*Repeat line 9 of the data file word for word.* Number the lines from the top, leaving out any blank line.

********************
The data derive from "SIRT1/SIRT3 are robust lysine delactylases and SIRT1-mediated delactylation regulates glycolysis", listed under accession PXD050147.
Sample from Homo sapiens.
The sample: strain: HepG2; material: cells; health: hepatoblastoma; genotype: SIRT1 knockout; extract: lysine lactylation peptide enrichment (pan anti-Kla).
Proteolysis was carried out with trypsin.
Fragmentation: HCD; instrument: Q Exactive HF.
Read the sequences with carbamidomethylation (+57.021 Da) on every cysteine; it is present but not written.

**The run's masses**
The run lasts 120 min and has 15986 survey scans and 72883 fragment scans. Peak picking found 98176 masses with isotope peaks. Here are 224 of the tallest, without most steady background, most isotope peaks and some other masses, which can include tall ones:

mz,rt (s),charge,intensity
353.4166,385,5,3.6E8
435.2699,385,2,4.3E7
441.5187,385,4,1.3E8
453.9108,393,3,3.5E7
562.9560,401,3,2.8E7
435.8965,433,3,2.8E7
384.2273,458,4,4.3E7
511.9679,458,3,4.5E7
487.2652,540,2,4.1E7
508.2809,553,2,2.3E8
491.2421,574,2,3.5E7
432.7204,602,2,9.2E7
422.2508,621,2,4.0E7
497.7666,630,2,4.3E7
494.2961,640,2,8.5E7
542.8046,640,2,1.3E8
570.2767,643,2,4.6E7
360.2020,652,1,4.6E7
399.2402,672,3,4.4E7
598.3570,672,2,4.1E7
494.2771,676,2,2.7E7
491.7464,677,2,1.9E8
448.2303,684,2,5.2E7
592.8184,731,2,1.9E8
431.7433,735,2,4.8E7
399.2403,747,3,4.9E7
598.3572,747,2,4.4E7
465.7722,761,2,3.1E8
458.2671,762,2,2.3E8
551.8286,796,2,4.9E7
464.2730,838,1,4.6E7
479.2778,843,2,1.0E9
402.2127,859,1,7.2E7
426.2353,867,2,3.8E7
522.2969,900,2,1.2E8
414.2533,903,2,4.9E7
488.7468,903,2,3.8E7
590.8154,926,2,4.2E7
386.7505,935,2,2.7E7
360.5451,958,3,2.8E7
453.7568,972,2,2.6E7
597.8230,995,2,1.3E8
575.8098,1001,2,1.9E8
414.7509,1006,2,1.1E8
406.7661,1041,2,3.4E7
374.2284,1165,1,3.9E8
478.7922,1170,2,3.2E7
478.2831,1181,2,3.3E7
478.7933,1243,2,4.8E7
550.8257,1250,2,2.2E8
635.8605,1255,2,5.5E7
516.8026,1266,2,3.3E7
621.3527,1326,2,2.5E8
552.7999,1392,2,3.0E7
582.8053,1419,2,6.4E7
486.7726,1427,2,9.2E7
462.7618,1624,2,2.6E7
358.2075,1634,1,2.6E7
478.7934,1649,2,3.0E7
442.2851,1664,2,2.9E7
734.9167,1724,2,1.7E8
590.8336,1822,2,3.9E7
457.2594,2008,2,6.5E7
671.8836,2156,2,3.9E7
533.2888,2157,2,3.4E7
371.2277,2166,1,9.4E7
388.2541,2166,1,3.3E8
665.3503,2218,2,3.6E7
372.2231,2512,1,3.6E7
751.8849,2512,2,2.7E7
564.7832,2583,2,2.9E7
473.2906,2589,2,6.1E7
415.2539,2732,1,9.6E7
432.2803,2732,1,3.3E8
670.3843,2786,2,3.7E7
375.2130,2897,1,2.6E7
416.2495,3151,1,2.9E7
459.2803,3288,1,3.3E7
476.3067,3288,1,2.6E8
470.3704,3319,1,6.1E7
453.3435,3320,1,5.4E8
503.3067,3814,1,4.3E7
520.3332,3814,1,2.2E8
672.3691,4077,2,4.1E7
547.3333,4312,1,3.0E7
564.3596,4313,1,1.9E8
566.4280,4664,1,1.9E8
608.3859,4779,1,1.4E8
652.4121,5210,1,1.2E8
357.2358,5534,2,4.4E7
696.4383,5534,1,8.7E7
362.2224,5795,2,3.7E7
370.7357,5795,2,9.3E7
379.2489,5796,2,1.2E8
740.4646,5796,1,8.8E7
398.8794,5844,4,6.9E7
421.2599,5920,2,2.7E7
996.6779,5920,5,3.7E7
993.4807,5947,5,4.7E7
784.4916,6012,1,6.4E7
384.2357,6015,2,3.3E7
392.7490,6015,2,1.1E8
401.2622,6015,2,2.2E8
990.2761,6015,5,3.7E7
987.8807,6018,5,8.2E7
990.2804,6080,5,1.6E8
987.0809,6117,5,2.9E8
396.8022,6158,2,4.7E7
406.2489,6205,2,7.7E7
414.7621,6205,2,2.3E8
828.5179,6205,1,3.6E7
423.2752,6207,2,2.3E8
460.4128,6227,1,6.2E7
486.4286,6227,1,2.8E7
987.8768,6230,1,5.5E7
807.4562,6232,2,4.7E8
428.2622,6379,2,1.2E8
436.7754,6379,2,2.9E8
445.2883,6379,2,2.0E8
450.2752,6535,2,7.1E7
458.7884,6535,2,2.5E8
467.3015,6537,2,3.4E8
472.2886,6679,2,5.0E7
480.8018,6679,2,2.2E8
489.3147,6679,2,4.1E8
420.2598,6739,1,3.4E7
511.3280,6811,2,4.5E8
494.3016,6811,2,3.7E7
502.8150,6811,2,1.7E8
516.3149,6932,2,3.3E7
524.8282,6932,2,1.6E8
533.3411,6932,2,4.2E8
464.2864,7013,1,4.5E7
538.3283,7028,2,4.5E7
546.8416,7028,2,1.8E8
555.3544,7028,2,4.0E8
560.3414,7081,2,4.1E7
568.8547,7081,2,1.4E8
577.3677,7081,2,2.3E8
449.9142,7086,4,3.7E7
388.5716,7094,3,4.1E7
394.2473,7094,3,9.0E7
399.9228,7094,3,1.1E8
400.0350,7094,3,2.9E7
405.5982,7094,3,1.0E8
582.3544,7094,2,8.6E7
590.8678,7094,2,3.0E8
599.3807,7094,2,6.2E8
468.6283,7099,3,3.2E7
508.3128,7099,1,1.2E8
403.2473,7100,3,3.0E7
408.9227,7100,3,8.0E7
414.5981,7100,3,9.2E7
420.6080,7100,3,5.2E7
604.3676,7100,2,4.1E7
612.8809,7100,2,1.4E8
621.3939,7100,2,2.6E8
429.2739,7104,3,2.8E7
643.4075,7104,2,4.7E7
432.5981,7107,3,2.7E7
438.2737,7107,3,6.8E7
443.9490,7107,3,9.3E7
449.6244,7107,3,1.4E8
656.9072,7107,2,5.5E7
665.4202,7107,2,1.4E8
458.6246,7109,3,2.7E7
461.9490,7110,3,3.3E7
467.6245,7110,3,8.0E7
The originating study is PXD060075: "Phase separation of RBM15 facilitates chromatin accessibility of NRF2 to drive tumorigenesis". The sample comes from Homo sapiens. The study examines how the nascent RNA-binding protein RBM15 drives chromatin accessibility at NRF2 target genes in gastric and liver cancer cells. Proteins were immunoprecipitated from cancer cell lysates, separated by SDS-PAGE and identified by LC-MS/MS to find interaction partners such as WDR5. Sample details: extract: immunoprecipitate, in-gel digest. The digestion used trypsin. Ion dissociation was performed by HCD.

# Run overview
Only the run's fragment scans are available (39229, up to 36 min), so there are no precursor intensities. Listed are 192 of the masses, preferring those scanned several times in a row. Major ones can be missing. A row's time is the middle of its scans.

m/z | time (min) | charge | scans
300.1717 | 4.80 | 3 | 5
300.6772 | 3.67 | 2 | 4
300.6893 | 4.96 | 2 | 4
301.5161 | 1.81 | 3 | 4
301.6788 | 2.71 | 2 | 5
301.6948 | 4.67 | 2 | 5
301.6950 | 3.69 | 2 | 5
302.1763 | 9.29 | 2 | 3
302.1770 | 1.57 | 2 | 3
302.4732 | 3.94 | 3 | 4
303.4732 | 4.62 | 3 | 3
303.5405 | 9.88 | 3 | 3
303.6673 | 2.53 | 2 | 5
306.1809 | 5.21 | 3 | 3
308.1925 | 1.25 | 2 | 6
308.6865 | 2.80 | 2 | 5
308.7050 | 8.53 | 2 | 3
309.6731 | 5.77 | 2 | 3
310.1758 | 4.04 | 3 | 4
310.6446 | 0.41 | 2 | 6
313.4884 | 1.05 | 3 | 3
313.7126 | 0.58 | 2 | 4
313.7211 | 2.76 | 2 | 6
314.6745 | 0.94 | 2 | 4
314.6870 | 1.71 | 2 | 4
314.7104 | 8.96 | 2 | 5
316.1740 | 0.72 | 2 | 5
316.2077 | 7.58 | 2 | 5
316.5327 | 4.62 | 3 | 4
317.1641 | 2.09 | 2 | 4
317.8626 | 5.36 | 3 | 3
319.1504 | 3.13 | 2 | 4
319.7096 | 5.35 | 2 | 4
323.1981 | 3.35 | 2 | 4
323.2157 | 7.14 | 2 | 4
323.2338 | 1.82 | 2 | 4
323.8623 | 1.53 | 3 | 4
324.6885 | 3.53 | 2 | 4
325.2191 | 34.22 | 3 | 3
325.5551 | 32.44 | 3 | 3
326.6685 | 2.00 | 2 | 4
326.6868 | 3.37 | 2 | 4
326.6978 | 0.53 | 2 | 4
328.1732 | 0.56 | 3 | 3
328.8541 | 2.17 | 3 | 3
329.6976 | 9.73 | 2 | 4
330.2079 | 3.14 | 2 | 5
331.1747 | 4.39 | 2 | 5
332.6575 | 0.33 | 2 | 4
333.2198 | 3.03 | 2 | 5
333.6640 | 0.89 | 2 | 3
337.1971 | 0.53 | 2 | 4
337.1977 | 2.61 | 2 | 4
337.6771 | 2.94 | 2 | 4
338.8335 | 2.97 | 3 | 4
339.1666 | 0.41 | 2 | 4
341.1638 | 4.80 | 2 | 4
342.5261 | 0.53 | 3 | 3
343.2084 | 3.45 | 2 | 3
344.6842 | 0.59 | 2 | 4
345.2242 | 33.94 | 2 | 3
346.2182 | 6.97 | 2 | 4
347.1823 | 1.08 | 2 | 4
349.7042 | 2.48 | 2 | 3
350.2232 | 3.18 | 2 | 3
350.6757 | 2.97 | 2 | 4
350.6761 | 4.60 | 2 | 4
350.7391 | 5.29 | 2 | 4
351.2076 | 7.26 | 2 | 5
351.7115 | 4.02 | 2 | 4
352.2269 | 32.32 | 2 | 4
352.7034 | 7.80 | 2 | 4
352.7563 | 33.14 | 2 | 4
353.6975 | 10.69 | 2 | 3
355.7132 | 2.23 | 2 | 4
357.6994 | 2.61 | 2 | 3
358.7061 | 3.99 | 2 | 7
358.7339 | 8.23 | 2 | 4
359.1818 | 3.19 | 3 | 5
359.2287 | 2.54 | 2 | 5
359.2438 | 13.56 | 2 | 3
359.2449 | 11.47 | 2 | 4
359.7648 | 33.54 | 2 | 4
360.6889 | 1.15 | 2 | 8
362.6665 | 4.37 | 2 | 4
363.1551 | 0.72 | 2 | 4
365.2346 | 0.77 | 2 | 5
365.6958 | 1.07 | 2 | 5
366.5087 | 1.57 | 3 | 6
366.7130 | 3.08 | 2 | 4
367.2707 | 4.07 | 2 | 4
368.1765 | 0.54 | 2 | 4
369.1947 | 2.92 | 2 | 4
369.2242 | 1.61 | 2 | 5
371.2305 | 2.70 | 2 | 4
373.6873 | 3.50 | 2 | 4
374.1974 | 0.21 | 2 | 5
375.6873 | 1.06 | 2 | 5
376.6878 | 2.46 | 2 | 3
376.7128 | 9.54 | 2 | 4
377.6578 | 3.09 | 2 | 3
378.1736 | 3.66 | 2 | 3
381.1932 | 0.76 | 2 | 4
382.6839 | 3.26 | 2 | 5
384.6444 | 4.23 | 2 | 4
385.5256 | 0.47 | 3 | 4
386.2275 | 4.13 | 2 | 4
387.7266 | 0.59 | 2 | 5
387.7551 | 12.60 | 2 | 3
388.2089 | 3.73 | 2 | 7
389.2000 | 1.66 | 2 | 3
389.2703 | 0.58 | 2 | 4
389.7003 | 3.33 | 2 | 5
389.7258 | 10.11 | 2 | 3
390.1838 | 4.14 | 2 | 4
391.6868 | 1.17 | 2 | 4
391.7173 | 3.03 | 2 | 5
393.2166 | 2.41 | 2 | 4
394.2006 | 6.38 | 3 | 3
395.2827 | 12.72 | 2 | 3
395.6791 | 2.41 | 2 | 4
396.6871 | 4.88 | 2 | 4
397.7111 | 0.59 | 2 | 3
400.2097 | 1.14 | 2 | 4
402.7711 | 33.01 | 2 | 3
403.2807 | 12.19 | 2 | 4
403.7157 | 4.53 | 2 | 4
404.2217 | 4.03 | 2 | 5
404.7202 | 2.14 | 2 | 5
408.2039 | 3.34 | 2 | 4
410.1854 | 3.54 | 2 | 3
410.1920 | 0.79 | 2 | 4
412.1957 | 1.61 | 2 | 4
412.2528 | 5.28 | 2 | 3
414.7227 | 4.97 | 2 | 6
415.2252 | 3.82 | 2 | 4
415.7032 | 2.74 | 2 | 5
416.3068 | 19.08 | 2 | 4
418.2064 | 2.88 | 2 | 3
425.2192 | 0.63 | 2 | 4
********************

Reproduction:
mz,rt (s),charge,intensity